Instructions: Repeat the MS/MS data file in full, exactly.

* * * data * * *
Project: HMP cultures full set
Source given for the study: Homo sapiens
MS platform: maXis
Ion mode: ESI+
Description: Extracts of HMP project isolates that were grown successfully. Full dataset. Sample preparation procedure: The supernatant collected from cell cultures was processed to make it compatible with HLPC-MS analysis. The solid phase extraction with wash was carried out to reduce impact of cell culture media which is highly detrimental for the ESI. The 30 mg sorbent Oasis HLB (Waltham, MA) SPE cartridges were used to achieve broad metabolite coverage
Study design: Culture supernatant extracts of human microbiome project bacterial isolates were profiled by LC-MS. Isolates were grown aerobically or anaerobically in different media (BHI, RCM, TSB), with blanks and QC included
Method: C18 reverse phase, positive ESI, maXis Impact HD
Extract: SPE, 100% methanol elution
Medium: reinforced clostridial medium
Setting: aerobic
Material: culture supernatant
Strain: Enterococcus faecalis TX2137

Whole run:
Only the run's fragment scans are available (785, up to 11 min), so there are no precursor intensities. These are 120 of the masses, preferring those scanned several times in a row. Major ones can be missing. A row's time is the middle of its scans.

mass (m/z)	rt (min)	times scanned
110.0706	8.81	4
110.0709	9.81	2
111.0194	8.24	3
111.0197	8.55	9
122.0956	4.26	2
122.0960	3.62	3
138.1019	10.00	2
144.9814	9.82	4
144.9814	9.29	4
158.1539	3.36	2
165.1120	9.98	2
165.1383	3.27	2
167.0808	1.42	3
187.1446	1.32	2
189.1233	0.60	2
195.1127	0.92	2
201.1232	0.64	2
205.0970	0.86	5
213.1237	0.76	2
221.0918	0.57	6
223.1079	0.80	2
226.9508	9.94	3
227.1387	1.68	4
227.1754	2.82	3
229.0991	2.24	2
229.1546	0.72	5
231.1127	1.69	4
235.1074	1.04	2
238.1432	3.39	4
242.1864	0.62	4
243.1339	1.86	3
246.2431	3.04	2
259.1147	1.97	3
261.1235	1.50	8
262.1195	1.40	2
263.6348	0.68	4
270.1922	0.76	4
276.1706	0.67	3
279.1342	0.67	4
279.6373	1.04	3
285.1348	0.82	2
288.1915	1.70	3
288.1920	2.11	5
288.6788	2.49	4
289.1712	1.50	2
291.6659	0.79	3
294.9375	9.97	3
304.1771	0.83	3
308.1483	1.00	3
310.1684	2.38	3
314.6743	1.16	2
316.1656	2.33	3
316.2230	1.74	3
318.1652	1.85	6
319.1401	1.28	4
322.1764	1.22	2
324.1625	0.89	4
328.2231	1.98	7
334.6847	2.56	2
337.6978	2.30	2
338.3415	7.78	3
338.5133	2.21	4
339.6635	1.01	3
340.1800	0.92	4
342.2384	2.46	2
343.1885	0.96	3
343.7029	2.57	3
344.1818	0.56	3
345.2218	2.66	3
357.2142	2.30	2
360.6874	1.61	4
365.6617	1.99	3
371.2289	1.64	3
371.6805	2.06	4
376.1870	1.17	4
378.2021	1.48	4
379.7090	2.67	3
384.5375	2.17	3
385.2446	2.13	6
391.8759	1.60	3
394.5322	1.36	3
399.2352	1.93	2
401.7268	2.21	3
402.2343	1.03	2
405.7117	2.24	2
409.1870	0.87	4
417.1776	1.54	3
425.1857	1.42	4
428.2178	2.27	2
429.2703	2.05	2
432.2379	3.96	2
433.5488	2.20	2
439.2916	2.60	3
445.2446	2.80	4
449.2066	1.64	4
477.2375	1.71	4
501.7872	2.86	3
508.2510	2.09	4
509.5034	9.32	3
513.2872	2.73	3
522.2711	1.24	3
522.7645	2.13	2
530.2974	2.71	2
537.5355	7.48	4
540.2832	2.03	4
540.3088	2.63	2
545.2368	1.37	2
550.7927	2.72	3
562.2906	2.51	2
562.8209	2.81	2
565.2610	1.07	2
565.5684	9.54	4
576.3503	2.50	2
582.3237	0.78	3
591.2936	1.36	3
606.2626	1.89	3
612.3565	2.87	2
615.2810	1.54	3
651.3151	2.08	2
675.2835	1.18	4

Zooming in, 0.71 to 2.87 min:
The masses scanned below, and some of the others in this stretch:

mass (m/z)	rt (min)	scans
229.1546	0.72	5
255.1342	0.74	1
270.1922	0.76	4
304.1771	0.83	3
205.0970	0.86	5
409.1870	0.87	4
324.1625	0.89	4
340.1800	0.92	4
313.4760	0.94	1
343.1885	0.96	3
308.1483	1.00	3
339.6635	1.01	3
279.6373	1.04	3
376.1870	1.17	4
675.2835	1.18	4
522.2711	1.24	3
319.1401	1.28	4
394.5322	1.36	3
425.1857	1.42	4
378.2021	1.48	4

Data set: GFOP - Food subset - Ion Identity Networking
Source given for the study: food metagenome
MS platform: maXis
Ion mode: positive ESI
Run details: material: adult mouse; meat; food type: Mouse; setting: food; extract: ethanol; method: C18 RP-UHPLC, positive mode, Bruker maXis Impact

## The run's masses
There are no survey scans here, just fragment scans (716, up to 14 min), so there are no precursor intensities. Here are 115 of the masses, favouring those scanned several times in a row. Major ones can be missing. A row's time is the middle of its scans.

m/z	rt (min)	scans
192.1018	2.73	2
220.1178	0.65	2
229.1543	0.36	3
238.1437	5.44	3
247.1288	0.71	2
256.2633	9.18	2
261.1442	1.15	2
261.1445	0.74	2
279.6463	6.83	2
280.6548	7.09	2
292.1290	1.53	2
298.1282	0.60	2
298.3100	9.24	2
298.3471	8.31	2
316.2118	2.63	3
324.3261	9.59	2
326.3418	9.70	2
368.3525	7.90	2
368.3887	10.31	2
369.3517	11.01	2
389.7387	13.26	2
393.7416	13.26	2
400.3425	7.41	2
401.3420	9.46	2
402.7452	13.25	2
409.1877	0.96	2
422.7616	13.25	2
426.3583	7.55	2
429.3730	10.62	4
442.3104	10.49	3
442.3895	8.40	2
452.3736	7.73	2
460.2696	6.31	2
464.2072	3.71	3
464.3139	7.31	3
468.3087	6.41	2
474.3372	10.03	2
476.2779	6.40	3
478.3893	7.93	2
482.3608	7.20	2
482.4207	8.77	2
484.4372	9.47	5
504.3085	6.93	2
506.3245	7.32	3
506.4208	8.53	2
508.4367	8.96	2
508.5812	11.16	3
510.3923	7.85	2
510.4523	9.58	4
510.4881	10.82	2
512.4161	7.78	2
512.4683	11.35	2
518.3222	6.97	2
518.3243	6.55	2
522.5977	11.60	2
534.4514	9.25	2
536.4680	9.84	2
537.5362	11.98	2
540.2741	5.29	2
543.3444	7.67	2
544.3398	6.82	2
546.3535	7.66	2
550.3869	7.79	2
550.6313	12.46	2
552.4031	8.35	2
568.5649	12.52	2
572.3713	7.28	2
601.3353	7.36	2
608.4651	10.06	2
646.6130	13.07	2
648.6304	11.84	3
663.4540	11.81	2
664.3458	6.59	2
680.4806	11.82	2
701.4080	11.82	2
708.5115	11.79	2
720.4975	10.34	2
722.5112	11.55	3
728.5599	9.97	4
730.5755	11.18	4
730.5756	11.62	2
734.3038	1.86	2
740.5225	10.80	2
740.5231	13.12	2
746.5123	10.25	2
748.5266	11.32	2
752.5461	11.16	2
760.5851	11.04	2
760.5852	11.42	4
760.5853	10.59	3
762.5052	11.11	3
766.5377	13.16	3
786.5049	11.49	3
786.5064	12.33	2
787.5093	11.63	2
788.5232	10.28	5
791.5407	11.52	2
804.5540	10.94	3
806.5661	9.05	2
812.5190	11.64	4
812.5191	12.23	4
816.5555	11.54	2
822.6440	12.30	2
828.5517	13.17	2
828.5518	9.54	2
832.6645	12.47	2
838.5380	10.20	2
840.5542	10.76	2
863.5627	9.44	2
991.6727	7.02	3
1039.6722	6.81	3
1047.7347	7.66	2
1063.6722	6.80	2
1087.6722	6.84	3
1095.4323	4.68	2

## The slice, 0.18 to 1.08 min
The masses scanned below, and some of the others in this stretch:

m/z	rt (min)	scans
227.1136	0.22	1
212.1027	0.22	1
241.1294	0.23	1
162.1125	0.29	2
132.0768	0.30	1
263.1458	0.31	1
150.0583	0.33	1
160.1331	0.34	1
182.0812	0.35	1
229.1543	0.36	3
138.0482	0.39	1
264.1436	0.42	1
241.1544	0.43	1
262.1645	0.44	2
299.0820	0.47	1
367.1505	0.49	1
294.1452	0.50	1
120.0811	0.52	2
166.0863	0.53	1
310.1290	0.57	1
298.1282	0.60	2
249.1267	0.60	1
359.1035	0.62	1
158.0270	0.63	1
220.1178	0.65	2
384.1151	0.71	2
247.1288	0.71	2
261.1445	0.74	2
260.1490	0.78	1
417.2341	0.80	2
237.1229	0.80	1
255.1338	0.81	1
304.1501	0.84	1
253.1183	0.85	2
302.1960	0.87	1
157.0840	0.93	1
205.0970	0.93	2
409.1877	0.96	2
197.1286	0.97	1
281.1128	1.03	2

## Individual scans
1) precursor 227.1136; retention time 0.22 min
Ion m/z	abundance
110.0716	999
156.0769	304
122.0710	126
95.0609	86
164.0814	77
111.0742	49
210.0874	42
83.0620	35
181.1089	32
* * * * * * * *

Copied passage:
Project: HMP cultures full set
Source given for the study: Homo sapiens
MS platform: maXis
Ion mode: ESI+
Description: Extracts of HMP project isolates that were grown successfully. Full dataset. Sample preparation procedure: The supernatant collected from cell cultures was processed to make it compatible with HLPC-MS analysis. The solid phase extraction with wash was carried out to reduce impact of cell culture media which is highly detrimental for the ESI. The 30 mg sorbent Oasis HLB (Waltham, MA) SPE cartridges were used to achieve broad metabolite coverage
Study design: Culture supernatant extracts of human microbiome project bacterial isolates were profiled by LC-MS. Isolates were grown aerobically or anaerobically in different media (BHI, RCM, TSB), with blanks and QC included
Method: C18 reverse phase, positive ESI, maXis Impact HD
Extract: SPE, 100% methanol elution
Medium: reinforced clostridial medium
Setting: aerobic
Material: culture supernatant
Strain: Enterococcus faecalis TX2137

Whole run:
Only the run's fragment scans are available (785, up to 11 min), so there are no precursor intensities. These are 120 of the masses, preferring those scanned several times in a row. Major ones can be missing. A row's time is the middle of its scans.

mass (m/z)	rt (min)	times scanned
110.0706	8.81	4
110.0709	9.81	2
111.0194	8.24	3
111.0197	8.55	9
122.0956	4.26	2
122.0960	3.62	3
138.1019	10.00	2
144.9814	9.82	4
144.9814	9.29	4
158.1539	3.36	2
165.1120	9.98	2
165.1383	3.27	2
167.0808	1.42	3
187.1446	1.32	2
189.1233	0.60	2
195.1127	0.92	2
201.1232	0.64	2
205.0970	0.86	5
213.1237	0.76	2
221.0918	0.57	6
223.1079	0.80	2
226.9508	9.94	3
227.1387	1.68	4
227.1754	2.82	3
229.0991	2.24	2
229.1546	0.72	5
231.1127	1.69	4
235.1074	1.04	2
238.1432	3.39	4
242.1864	0.62	4
243.1339	1.86	3
246.2431	3.04	2
259.1147	1.97	3
261.1235	1.50	8
262.1195	1.40	2
263.6348	0.68	4
270.1922	0.76	4
276.1706	0.67	3
279.1342	0.67	4
279.6373	1.04	3
285.1348	0.82	2
288.1915	1.70	3
288.1920	2.11	5
288.6788	2.49	4
289.1712	1.50	2
291.6659	0.79	3
294.9375	9.97	3
304.1771	0.83	3
308.1483	1.00	3
310.1684	2.38	3
314.6743	1.16	2
316.1656	2.33	3
316.2230	1.74	3
318.1652	1.85	6
319.1401	1.28	4
322.1764	1.22	2
324.1625	0.89	4
328.2231	1.98	7
334.6847	2.56	2
337.6978	2.30	2
338.3415	7.78	3
338.5133	2.21	4
339.6635	1.01	3
340.1800	0.92	4
342.2384	2.46	2
343.1885	0.96	3
343.7029	2.57	3
344.1818	0.56	3
345.2218	2.66	3
357.2142	2.30	2
360.6874	1.61	4
365.6617	1.99	3
371.2289	1.64	3
371.6805	2.06	4
376.1870	1.17	4
378.2021	1.48	4
379.7090	2.67	3
384.5375	2.17	3
385.2446	2.13	6
391.8759	1.60	3
394.5322	1.36	3
399.2352	1.93	2
401.7268	2.21	3
402.2343	1.03	2
405.7117	2.24	2
409.1870	0.87	4
417.1776	1.54	3
425.1857	1.42	4
428.2178	2.27	2
429.2703	2.05	2
432.2379	3.96	2
433.5488	2.20	2
439.2916	2.60	3
445.2446	2.80	4
449.2066	1.64	4
477.2375	1.71	4
501.7872	2.86	3
508.2510	2.09	4
509.5034	9.32	3
513.2872	2.73	3
522.2711	1.24	3
522.7645	2.13	2
530.2974	2.71	2
537.5355	7.48	4
540.2832	2.03	4
540.3088	2.63	2
545.2368	1.37	2
550.7927	2.72	3
562.2906	2.51	2
562.8209	2.81	2
565.2610	1.07	2
565.5684	9.54	4
576.3503	2.50	2
582.3237	0.78	3
591.2936	1.36	3
606.2626	1.89	3
612.3565	2.87	2
615.2810	1.54	3
651.3151	2.08	2
675.2835	1.18	4

Zooming in, 0.71 to 2.87 min:
The masses scanned below, and some of the others in this stretch:

mass (m/z)	rt (min)	scans
229.1546	0.72	5
255.1342	0.74	1
270.1922	0.76	4
304.1771	0.83	3
205.0970	0.86	5
409.1870	0.87	4
324.1625	0.89	4
340.1800	0.92	4
313.4760	0.94	1
343.1885	0.96	3
308.1483	1.00	3
339.6635	1.01	3
279.6373	1.04	3
376.1870	1.17	4
675.2835	1.18	4
522.2711	1.24	3
319.1401	1.28	4
394.5322	1.36	3
425.1857	1.42	4
378.2021	1.48	4

Data set: GFOP - Food subset - Ion Identity Networking
Source given for the study: food metagenome
MS platform: maXis
Ion mode: positive ESI
Run details: material: adult mouse; meat; food type: Mouse; setting: food; extract: ethanol; method: C18 RP-UHPLC, positive mode, Bruker maXis Impact

## The run's masses
There are no survey scans here, just fragment scans (716, up to 14 min), so there are no precursor intensities. Here are 115 of the masses, favouring those scanned several times in a row. Major ones can be missing. A row's time is the middle of its scans.

m/z	rt (min)	scans
192.1018	2.73	2
220.1178	0.65	2
229.1543	0.36	3
238.1437	5.44	3
247.1288	0.71	2
256.2633	9.18	2
261.1442	1.15	2
261.1445	0.74	2
279.6463	6.83	2
280.6548	7.09	2
292.1290	1.53	2
298.1282	0.60	2
298.3100	9.24	2
298.3471	8.31	2
316.2118	2.63	3
324.3261	9.59	2
326.3418	9.70	2
368.3525	7.90	2
368.3887	10.31	2
369.3517	11.01	2
389.7387	13.26	2
393.7416	13.26	2
400.3425	7.41	2
401.3420	9.46	2
402.7452	13.25	2
409.1877	0.96	2
422.7616	13.25	2
426.3583	7.55	2
429.3730	10.62	4
442.3104	10.49	3
442.3895	8.40	2
452.3736	7.73	2
460.2696	6.31	2
464.2072	3.71	3
464.3139	7.31	3
468.3087	6.41	2
474.3372	10.03	2
476.2779	6.40	3
478.3893	7.93	2
482.3608	7.20	2
482.4207	8.77	2
484.4372	9.47	5
504.3085	6.93	2
506.3245	7.32	3
506.4208	8.53	2
508.4367	8.96	2
508.5812	11.16	3
510.3923	7.85	2
510.4523	9.58	4
510.4881	10.82	2
512.4161	7.78	2
512.4683	11.35	2
518.3222	6.97	2
518.3243	6.55	2
522.5977	11.60	2
534.4514	9.25	2
536.4680	9.84	2
537.5362	11.98	2
540.2741	5.29	2
543.3444	7.67	2
544.3398	6.82	2
546.3535	7.66	2
550.3869	7.79	2
550.6313	12.46	2
552.4031	8.35	2
568.5649	12.52	2
572.3713	7.28	2
601.3353	7.36	2
608.4651	10.06	2
646.6130	13.07	2
648.6304	11.84	3
663.4540	11.81	2
664.3458	6.59	2
680.4806	11.82	2
701.4080	11.82	2
708.5115	11.79	2
720.4975	10.34	2
722.5112	11.55	3
728.5599	9.97	4
730.5755	11.18	4
730.5756	11.62	2
734.3038	1.86	2
740.5225	10.80	2
740.5231	13.12	2
746.5123	10.25	2
748.5266	11.32	2
752.5461	11.16	2
760.5851	11.04	2
760.5852	11.42	4
760.5853	10.59	3
762.5052	11.11	3
766.5377	13.16	3
786.5049	11.49	3
786.5064	12.33	2
787.5093	11.63	2
788.5232	10.28	5
791.5407	11.52	2
804.5540	10.94	3
806.5661	9.05	2
812.5190	11.64	4
812.5191	12.23	4
816.5555	11.54	2
822.6440	12.30	2
828.5517	13.17	2
828.5518	9.54	2
832.6645	12.47	2
838.5380	10.20	2
840.5542	10.76	2
863.5627	9.44	2
991.6727	7.02	3
1039.6722	6.81	3
1047.7347	7.66	2
1063.6722	6.80	2
1087.6722	6.84	3
1095.4323	4.68	2

## The slice, 0.18 to 1.08 min
The masses scanned below, and some of the others in this stretch:

m/z	rt (min)	scans
227.1136	0.22	1
212.1027	0.22	1
241.1294	0.23	1
162.1125	0.29	2
132.0768	0.30	1
263.1458	0.31	1
150.0583	0.33	1
160.1331	0.34	1
182.0812	0.35	1
229.1543	0.36	3
138.0482	0.39	1
264.1436	0.42	1
241.1544	0.43	1
262.1645	0.44	2
299.0820	0.47	1
367.1505	0.49	1
294.1452	0.50	1
120.0811	0.52	2
166.0863	0.53	1
310.1290	0.57	1
298.1282	0.60	2
249.1267	0.60	1
359.1035	0.62	1
158.0270	0.63	1
220.1178	0.65	2
384.1151	0.71	2
247.1288	0.71	2
261.1445	0.74	2
260.1490	0.78	1
417.2341	0.80	2
237.1229	0.80	1
255.1338	0.81	1
304.1501	0.84	1
253.1183	0.85	2
302.1960	0.87	1
157.0840	0.93	1
205.0970	0.93	2
409.1877	0.96	2
197.1286	0.97	1
281.1128	1.03	2

## Individual scans
1) precursor 227.1136; retention time 0.22 min
Ion m/z	abundance
110.0716	999
156.0769	304
122.0710	126
95.0609	86
164.0814	77
111.0742	49
210.0874	42
83.0620	35
181.1089	32